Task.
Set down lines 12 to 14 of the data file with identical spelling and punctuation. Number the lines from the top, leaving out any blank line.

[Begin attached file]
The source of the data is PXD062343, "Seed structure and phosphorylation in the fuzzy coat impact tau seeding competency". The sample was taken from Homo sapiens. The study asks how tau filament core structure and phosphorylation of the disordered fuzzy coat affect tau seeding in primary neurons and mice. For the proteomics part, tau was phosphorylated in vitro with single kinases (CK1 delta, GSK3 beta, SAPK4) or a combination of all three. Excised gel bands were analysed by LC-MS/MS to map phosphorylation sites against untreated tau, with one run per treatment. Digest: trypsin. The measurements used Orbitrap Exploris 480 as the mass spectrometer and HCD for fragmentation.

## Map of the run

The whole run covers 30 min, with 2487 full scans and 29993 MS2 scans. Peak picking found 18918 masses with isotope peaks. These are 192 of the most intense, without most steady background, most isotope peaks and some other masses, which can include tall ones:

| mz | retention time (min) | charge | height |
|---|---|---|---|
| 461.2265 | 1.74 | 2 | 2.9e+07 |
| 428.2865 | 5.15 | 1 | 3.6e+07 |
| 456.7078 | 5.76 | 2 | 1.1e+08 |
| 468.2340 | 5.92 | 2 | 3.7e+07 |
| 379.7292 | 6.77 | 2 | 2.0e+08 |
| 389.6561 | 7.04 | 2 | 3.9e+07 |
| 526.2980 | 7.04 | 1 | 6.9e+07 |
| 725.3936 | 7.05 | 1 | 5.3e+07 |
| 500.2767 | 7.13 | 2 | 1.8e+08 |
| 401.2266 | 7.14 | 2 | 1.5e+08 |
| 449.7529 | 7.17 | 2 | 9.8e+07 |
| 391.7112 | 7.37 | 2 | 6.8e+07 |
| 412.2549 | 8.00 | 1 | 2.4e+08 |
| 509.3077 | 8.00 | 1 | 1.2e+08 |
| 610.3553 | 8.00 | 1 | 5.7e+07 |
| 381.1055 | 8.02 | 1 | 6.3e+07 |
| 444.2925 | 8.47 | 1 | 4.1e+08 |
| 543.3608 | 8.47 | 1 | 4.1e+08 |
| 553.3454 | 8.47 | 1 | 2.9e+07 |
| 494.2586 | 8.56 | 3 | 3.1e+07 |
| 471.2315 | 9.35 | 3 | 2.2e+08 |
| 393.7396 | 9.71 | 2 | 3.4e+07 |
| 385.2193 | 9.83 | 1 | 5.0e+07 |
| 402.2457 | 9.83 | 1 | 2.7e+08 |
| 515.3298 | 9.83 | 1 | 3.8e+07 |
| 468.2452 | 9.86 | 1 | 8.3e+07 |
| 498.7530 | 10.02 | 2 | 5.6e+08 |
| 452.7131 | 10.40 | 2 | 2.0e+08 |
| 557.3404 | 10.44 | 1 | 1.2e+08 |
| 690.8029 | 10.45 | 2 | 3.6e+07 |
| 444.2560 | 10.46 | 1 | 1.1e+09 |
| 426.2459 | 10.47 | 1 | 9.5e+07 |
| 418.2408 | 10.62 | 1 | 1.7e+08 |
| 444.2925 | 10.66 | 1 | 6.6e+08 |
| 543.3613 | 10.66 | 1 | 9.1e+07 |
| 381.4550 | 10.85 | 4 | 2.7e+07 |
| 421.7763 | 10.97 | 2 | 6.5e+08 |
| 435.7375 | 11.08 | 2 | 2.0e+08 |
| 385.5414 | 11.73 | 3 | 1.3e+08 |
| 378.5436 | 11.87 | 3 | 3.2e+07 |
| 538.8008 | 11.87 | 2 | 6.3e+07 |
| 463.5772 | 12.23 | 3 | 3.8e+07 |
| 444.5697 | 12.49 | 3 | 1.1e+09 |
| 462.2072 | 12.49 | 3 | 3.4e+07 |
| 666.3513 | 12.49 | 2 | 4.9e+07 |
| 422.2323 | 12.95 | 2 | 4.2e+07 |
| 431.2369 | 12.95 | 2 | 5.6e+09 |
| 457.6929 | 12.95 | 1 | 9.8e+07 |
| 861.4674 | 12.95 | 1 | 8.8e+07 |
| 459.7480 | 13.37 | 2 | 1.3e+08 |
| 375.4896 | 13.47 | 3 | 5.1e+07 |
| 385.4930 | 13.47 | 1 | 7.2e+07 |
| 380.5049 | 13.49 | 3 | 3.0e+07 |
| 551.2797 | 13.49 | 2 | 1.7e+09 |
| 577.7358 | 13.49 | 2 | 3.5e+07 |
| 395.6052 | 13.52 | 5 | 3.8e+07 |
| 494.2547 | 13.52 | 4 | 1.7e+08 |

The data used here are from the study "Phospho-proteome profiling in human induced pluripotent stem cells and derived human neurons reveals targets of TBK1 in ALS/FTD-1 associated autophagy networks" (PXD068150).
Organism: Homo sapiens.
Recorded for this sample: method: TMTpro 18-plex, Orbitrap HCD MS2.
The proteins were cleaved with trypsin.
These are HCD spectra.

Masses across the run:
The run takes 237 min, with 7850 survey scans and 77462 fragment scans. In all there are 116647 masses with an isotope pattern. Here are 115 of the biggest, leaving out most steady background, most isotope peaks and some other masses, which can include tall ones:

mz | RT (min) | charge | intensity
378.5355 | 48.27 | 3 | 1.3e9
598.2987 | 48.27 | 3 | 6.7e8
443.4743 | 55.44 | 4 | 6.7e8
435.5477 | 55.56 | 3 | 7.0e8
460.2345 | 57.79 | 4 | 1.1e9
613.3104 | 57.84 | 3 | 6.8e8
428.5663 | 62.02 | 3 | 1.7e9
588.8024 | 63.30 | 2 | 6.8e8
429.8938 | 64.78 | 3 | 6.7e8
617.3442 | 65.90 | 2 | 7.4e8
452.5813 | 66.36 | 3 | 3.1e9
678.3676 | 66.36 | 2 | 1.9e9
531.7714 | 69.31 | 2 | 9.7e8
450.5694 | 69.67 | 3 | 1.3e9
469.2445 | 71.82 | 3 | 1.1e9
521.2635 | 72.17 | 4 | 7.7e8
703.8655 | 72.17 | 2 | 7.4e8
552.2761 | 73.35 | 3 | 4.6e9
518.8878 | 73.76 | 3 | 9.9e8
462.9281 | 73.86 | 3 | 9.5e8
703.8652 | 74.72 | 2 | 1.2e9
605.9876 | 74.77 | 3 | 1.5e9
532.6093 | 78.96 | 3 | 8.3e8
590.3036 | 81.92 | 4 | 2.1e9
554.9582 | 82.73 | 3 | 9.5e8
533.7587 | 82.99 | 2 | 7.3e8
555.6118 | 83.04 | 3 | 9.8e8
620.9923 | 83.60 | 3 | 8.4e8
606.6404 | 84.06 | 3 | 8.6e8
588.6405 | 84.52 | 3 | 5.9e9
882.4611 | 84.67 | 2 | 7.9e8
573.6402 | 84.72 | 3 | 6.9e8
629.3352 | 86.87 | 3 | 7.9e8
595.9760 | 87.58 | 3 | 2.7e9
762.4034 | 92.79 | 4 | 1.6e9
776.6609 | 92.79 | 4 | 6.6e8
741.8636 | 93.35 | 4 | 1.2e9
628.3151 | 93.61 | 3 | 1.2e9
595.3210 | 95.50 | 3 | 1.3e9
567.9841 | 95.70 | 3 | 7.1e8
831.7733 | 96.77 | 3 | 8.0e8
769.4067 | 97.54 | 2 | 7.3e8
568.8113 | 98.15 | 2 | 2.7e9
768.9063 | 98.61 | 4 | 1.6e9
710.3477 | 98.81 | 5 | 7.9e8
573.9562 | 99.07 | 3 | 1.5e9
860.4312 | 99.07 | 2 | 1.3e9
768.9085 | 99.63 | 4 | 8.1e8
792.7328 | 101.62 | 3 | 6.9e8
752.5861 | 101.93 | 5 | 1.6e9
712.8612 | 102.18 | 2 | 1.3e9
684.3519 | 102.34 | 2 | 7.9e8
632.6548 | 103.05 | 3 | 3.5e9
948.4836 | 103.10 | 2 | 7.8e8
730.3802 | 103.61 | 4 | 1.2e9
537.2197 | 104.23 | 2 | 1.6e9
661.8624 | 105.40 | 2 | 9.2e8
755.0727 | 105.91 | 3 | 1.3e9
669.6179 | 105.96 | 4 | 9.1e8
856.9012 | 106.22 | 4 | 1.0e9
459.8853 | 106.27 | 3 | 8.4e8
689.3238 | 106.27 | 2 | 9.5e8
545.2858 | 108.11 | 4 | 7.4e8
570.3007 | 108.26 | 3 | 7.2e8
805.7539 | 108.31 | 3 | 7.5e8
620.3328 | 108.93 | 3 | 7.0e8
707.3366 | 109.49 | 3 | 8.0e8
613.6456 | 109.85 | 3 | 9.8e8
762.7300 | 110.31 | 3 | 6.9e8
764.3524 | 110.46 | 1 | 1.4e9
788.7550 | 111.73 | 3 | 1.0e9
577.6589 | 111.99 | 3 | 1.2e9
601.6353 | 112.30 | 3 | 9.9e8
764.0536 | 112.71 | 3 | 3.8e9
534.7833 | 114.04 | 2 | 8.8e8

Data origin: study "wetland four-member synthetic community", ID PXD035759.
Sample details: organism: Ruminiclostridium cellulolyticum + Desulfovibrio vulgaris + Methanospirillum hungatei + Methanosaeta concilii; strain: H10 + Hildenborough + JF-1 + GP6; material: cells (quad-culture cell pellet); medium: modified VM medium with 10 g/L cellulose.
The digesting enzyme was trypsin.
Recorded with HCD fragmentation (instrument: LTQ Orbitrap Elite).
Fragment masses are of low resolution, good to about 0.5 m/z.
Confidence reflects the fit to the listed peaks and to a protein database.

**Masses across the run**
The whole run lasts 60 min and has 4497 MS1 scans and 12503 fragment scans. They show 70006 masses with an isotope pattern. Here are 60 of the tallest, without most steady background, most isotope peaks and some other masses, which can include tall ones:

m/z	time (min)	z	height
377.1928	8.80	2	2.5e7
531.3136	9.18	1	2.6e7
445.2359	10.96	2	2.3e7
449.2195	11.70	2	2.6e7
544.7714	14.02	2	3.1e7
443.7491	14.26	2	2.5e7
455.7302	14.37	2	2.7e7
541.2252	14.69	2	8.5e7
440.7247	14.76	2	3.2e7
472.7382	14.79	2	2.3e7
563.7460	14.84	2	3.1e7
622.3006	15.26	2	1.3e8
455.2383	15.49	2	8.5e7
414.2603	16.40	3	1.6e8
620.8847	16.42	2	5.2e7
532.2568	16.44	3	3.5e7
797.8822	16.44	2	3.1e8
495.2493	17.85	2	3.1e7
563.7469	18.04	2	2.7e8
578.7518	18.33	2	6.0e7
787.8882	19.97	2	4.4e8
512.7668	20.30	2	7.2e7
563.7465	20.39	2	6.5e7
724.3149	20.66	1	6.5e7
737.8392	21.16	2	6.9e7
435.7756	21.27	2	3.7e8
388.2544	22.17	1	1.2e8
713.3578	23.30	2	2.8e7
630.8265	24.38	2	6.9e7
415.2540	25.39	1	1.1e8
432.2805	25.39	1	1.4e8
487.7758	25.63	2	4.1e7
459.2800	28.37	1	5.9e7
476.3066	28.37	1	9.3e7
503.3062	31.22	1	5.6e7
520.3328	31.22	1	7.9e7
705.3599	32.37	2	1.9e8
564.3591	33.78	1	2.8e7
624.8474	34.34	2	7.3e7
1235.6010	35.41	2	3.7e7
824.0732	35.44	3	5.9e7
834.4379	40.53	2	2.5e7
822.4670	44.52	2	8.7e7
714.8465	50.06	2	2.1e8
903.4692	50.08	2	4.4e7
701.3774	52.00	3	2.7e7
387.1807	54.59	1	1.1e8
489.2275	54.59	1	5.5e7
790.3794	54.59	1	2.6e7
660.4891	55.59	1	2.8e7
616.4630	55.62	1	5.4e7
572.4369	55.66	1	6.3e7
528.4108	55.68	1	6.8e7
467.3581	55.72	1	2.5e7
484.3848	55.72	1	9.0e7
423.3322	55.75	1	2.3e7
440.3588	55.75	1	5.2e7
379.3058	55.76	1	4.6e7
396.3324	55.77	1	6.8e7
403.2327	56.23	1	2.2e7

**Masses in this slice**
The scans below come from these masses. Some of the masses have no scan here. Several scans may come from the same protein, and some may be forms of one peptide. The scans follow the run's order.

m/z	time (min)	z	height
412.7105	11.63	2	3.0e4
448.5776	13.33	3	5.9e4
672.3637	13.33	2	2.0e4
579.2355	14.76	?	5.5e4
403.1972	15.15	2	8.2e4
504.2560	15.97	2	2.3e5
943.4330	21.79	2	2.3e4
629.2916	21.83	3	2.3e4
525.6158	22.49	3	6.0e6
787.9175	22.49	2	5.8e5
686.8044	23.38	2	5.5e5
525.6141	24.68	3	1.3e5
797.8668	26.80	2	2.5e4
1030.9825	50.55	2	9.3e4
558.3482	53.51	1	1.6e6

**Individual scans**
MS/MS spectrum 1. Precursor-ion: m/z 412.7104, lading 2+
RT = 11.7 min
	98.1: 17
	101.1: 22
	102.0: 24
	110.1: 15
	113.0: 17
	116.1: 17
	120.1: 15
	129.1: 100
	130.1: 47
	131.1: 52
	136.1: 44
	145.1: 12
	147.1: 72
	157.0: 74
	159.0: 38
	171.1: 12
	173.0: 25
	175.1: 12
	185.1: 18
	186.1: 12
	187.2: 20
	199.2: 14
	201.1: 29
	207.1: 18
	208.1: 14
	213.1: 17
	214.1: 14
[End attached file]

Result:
| 526.2980 | 7.04 | 1 | 6.9e+07 |
| 725.3936 | 7.05 | 1 | 5.3e+07 |
| 500.2767 | 7.13 | 2 | 1.8e+08 |